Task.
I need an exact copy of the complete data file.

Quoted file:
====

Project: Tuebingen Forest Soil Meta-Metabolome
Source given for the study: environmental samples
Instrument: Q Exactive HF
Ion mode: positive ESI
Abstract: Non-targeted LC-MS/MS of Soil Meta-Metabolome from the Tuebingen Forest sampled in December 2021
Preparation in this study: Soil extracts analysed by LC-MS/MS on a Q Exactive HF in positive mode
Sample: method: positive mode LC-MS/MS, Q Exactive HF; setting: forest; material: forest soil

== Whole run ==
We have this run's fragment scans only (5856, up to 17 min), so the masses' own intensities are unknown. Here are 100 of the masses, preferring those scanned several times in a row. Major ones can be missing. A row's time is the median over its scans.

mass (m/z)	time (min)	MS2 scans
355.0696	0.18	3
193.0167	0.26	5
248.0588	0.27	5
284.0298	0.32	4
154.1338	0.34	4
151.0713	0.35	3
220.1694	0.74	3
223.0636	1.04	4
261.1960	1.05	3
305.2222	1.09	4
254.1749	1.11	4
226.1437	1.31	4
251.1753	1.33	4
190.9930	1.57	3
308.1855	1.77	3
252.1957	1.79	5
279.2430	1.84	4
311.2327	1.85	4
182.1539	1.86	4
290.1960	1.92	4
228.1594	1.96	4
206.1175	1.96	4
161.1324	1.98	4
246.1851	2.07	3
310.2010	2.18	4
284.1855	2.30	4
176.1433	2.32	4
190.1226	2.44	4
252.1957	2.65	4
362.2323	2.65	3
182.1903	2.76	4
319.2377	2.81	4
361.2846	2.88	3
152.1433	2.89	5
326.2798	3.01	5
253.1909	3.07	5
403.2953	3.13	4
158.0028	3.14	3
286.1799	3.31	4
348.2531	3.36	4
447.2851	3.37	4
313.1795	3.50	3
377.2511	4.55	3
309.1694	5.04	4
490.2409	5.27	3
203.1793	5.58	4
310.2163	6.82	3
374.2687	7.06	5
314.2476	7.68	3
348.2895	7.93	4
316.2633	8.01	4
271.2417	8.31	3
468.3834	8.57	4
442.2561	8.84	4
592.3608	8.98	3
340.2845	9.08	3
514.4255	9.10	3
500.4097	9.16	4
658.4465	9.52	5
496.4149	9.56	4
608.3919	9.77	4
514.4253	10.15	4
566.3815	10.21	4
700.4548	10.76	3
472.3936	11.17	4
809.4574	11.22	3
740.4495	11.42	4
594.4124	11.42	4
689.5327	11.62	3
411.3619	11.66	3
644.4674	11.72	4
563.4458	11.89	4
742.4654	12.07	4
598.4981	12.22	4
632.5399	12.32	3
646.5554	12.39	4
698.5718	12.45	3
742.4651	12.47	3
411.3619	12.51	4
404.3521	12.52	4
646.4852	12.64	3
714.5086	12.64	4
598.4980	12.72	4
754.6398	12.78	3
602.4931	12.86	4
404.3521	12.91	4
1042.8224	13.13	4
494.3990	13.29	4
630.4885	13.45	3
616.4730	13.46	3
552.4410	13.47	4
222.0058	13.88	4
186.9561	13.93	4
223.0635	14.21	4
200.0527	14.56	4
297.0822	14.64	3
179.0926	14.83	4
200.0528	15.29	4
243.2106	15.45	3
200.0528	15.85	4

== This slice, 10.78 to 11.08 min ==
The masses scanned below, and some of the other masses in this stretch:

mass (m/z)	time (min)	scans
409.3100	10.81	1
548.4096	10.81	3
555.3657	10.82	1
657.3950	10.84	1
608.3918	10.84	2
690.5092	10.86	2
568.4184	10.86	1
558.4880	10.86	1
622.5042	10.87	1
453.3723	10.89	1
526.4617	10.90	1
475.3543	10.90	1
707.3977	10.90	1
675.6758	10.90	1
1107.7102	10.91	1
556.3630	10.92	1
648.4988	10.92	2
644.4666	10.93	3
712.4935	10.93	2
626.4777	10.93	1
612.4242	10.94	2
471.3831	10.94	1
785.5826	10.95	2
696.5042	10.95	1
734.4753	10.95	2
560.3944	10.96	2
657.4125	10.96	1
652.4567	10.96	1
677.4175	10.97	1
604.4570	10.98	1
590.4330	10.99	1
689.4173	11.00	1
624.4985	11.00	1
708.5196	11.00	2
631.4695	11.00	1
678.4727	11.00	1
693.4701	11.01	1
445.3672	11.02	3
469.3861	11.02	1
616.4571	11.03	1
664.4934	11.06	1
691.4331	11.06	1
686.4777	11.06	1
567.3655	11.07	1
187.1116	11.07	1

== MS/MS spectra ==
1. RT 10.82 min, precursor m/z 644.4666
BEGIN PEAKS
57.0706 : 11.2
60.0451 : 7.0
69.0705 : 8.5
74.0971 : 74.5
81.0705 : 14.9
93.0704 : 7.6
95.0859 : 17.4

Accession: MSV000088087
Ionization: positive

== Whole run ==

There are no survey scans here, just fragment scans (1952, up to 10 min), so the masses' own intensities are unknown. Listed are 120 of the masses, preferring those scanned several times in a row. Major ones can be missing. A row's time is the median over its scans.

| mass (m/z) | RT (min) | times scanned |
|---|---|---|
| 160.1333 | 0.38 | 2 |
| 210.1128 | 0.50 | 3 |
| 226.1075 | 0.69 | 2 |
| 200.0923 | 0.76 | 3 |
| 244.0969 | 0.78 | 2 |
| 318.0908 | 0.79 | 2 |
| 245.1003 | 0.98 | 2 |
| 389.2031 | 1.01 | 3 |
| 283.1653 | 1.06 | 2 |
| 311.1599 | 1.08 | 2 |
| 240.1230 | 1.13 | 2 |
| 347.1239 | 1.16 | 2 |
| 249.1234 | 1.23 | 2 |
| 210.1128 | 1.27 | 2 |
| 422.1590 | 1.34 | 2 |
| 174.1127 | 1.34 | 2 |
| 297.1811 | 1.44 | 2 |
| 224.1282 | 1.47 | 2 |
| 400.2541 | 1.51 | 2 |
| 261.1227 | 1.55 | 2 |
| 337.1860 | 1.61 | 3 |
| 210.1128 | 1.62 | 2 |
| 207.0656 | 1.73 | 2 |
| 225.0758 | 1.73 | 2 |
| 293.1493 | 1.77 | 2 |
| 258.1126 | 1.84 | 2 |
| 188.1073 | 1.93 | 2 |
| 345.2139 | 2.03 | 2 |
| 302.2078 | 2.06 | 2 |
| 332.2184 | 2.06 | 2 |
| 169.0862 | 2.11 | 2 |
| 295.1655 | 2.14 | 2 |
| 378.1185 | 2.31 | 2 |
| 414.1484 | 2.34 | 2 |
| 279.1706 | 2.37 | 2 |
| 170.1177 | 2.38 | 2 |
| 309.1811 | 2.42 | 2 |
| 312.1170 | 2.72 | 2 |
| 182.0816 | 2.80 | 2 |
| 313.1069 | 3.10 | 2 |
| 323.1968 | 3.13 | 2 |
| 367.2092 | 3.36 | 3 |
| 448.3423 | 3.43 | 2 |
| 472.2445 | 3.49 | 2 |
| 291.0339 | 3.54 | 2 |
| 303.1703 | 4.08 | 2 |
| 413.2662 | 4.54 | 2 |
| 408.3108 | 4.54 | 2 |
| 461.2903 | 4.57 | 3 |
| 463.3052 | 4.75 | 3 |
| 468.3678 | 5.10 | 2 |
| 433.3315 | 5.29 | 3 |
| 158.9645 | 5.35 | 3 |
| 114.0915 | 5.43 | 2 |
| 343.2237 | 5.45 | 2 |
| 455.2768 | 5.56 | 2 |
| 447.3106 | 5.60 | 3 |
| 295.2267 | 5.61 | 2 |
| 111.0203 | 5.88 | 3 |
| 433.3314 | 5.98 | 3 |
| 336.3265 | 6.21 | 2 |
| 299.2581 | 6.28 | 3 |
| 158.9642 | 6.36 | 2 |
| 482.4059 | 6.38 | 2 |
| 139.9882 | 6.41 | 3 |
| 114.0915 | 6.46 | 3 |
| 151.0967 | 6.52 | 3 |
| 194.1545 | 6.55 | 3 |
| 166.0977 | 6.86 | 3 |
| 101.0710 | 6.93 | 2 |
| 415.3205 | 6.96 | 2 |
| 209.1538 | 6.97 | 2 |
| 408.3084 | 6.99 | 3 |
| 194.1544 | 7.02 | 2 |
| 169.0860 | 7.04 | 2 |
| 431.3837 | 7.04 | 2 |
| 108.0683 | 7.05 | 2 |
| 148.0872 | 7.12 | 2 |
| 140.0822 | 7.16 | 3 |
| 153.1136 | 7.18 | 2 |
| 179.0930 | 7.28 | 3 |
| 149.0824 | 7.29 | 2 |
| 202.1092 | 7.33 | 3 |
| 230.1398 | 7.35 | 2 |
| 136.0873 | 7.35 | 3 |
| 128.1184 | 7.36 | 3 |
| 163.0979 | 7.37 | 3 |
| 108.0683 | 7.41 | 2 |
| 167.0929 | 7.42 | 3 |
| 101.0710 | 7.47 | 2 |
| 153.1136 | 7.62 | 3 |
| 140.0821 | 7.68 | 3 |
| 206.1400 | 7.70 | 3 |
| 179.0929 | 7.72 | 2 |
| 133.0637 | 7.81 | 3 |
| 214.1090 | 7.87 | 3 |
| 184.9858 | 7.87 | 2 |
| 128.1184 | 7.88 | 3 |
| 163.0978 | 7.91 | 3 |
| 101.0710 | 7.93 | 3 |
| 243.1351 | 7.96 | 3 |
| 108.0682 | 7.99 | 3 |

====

Project: Tuebingen Forest Soil Meta-Metabolome
Source given for the study: environmental samples
Instrument: Q Exactive HF
Ion mode: positive ESI
Abstract: Non-targeted LC-MS/MS of Soil Meta-Metabolome from the Tuebingen Forest sampled in December 2021
Preparation in this study: Soil extracts analysed by LC-MS/MS on a Q Exactive HF in positive mode
Sample: method: positive mode LC-MS/MS, Q Exactive HF; setting: forest; material: forest soil

== Whole run ==
We have this run's fragment scans only (5856, up to 17 min), so the masses' own intensities are unknown. Here are 100 of the masses, preferring those scanned several times in a row. Major ones can be missing. A row's time is the median over its scans.

mass (m/z)	time (min)	MS2 scans
355.0696	0.18	3
193.0167	0.26	5
248.0588	0.27	5
284.0298	0.32	4
154.1338	0.34	4
151.0713	0.35	3
220.1694	0.74	3
223.0636	1.04	4
261.1960	1.05	3
305.2222	1.09	4
254.1749	1.11	4
226.1437	1.31	4
251.1753	1.33	4
190.9930	1.57	3
308.1855	1.77	3
252.1957	1.79	5
279.2430	1.84	4
311.2327	1.85	4
182.1539	1.86	4
290.1960	1.92	4
228.1594	1.96	4
206.1175	1.96	4
161.1324	1.98	4
246.1851	2.07	3
310.2010	2.18	4
284.1855	2.30	4
176.1433	2.32	4
190.1226	2.44	4
252.1957	2.65	4
362.2323	2.65	3
182.1903	2.76	4
319.2377	2.81	4
361.2846	2.88	3
152.1433	2.89	5
326.2798	3.01	5
253.1909	3.07	5
403.2953	3.13	4
158.0028	3.14	3
286.1799	3.31	4
348.2531	3.36	4
447.2851	3.37	4
313.1795	3.50	3
377.2511	4.55	3
309.1694	5.04	4
490.2409	5.27	3
203.1793	5.58	4
310.2163	6.82	3
374.2687	7.06	5
314.2476	7.68	3
348.2895	7.93	4
316.2633	8.01	4
271.2417	8.31	3
468.3834	8.57	4
442.2561	8.84	4
592.3608	8.98	3
340.2845	9.08	3
514.4255	9.10	3
500.4097	9.16	4
658.4465	9.52	5
496.4149	9.56	4
608.3919	9.77	4
514.4253	10.15	4
566.3815	10.21	4
700.4548	10.76	3
472.3936	11.17	4
809.4574	11.22	3
740.4495	11.42	4
594.4124	11.42	4
689.5327	11.62	3
411.3619	11.66	3
644.4674	11.72	4
563.4458	11.89	4
742.4654	12.07	4
598.4981	12.22	4
632.5399	12.32	3
646.5554	12.39	4
698.5718	12.45	3
742.4651	12.47	3
411.3619	12.51	4
404.3521	12.52	4
646.4852	12.64	3
714.5086	12.64	4
598.4980	12.72	4
754.6398	12.78	3
602.4931	12.86	4
404.3521	12.91	4
1042.8224	13.13	4
494.3990	13.29	4
630.4885	13.45	3
616.4730	13.46	3
552.4410	13.47	4
222.0058	13.88	4
186.9561	13.93	4
223.0635	14.21	4
200.0527	14.56	4
297.0822	14.64	3
179.0926	14.83	4
200.0528	15.29	4
243.2106	15.45	3
200.0528	15.85	4

== This slice, 10.78 to 11.08 min ==
The masses scanned below, and some of the other masses in this stretch:

mass (m/z)	time (min)	scans
409.3100	10.81	1
548.4096	10.81	3
555.3657	10.82	1
657.3950	10.84	1
608.3918	10.84	2
690.5092	10.86	2
568.4184	10.86	1
558.4880	10.86	1
622.5042	10.87	1
453.3723	10.89	1
526.4617	10.90	1
475.3543	10.90	1
707.3977	10.90	1
675.6758	10.90	1
1107.7102	10.91	1
556.3630	10.92	1
648.4988	10.92	2
644.4666	10.93	3
712.4935	10.93	2
626.4777	10.93	1
612.4242	10.94	2
471.3831	10.94	1
785.5826	10.95	2
696.5042	10.95	1
734.4753	10.95	2
560.3944	10.96	2
657.4125	10.96	1
652.4567	10.96	1
677.4175	10.97	1
604.4570	10.98	1
590.4330	10.99	1
689.4173	11.00	1
624.4985	11.00	1
708.5196	11.00	2
631.4695	11.00	1
678.4727	11.00	1
693.4701	11.01	1
445.3672	11.02	3
469.3861	11.02	1
616.4571	11.03	1
664.4934	11.06	1
691.4331	11.06	1
686.4777	11.06	1
567.3655	11.07	1
187.1116	11.07	1

== MS/MS spectra ==
1. RT 10.82 min, precursor m/z 644.4666
BEGIN PEAKS
57.0706 : 11.2
60.0451 : 7.0
69.0705 : 8.5
74.0971 : 74.5
81.0705 : 14.9
93.0704 : 7.6
95.0859 : 17.4

Accession: MSV000088087
Ionization: positive

== Whole run ==

There are no survey scans here, just fragment scans (1952, up to 10 min), so the masses' own intensities are unknown. Listed are 120 of the masses, preferring those scanned several times in a row. Major ones can be missing. A row's time is the median over its scans.

| mass (m/z) | RT (min) | times scanned |
|---|---|---|
| 160.1333 | 0.38 | 2 |
| 210.1128 | 0.50 | 3 |
| 226.1075 | 0.69 | 2 |
| 200.0923 | 0.76 | 3 |
| 244.0969 | 0.78 | 2 |
| 318.0908 | 0.79 | 2 |
| 245.1003 | 0.98 | 2 |
| 389.2031 | 1.01 | 3 |
| 283.1653 | 1.06 | 2 |
| 311.1599 | 1.08 | 2 |
| 240.1230 | 1.13 | 2 |
| 347.1239 | 1.16 | 2 |
| 249.1234 | 1.23 | 2 |
| 210.1128 | 1.27 | 2 |
| 422.1590 | 1.34 | 2 |
| 174.1127 | 1.34 | 2 |
| 297.1811 | 1.44 | 2 |
| 224.1282 | 1.47 | 2 |
| 400.2541 | 1.51 | 2 |
| 261.1227 | 1.55 | 2 |
| 337.1860 | 1.61 | 3 |
| 210.1128 | 1.62 | 2 |
| 207.0656 | 1.73 | 2 |
| 225.0758 | 1.73 | 2 |
| 293.1493 | 1.77 | 2 |
| 258.1126 | 1.84 | 2 |
| 188.1073 | 1.93 | 2 |
| 345.2139 | 2.03 | 2 |
| 302.2078 | 2.06 | 2 |
| 332.2184 | 2.06 | 2 |
| 169.0862 | 2.11 | 2 |
| 295.1655 | 2.14 | 2 |
| 378.1185 | 2.31 | 2 |
| 414.1484 | 2.34 | 2 |
| 279.1706 | 2.37 | 2 |
| 170.1177 | 2.38 | 2 |
| 309.1811 | 2.42 | 2 |
| 312.1170 | 2.72 | 2 |
| 182.0816 | 2.80 | 2 |
| 313.1069 | 3.10 | 2 |
| 323.1968 | 3.13 | 2 |
| 367.2092 | 3.36 | 3 |
| 448.3423 | 3.43 | 2 |
| 472.2445 | 3.49 | 2 |
| 291.0339 | 3.54 | 2 |
| 303.1703 | 4.08 | 2 |
| 413.2662 | 4.54 | 2 |
| 408.3108 | 4.54 | 2 |
| 461.2903 | 4.57 | 3 |
| 463.3052 | 4.75 | 3 |
| 468.3678 | 5.10 | 2 |
| 433.3315 | 5.29 | 3 |
| 158.9645 | 5.35 | 3 |
| 114.0915 | 5.43 | 2 |
| 343.2237 | 5.45 | 2 |
| 455.2768 | 5.56 | 2 |
| 447.3106 | 5.60 | 3 |
| 295.2267 | 5.61 | 2 |
| 111.0203 | 5.88 | 3 |
| 433.3314 | 5.98 | 3 |
| 336.3265 | 6.21 | 2 |
| 299.2581 | 6.28 | 3 |
| 158.9642 | 6.36 | 2 |
| 482.4059 | 6.38 | 2 |
| 139.9882 | 6.41 | 3 |
| 114.0915 | 6.46 | 3 |
| 151.0967 | 6.52 | 3 |
| 194.1545 | 6.55 | 3 |
| 166.0977 | 6.86 | 3 |
| 101.0710 | 6.93 | 2 |
| 415.3205 | 6.96 | 2 |
| 209.1538 | 6.97 | 2 |
| 408.3084 | 6.99 | 3 |
| 194.1544 | 7.02 | 2 |
| 169.0860 | 7.04 | 2 |
| 431.3837 | 7.04 | 2 |
| 108.0683 | 7.05 | 2 |
| 148.0872 | 7.12 | 2 |
| 140.0822 | 7.16 | 3 |
| 153.1136 | 7.18 | 2 |
| 179.0930 | 7.28 | 3 |
| 149.0824 | 7.29 | 2 |
| 202.1092 | 7.33 | 3 |
| 230.1398 | 7.35 | 2 |
| 136.0873 | 7.35 | 3 |
| 128.1184 | 7.36 | 3 |
| 163.0979 | 7.37 | 3 |
| 108.0683 | 7.41 | 2 |
| 167.0929 | 7.42 | 3 |
| 101.0710 | 7.47 | 2 |
| 153.1136 | 7.62 | 3 |
| 140.0821 | 7.68 | 3 |
| 206.1400 | 7.70 | 3 |
| 179.0929 | 7.72 | 2 |
| 133.0637 | 7.81 | 3 |
| 214.1090 | 7.87 | 3 |
| 184.9858 | 7.87 | 2 |
| 128.1184 | 7.88 | 3 |
| 163.0978 | 7.91 | 3 |
| 101.0710 | 7.93 | 3 |
| 243.1351 | 7.96 | 3 |
| 108.0682 | 7.99 | 3 |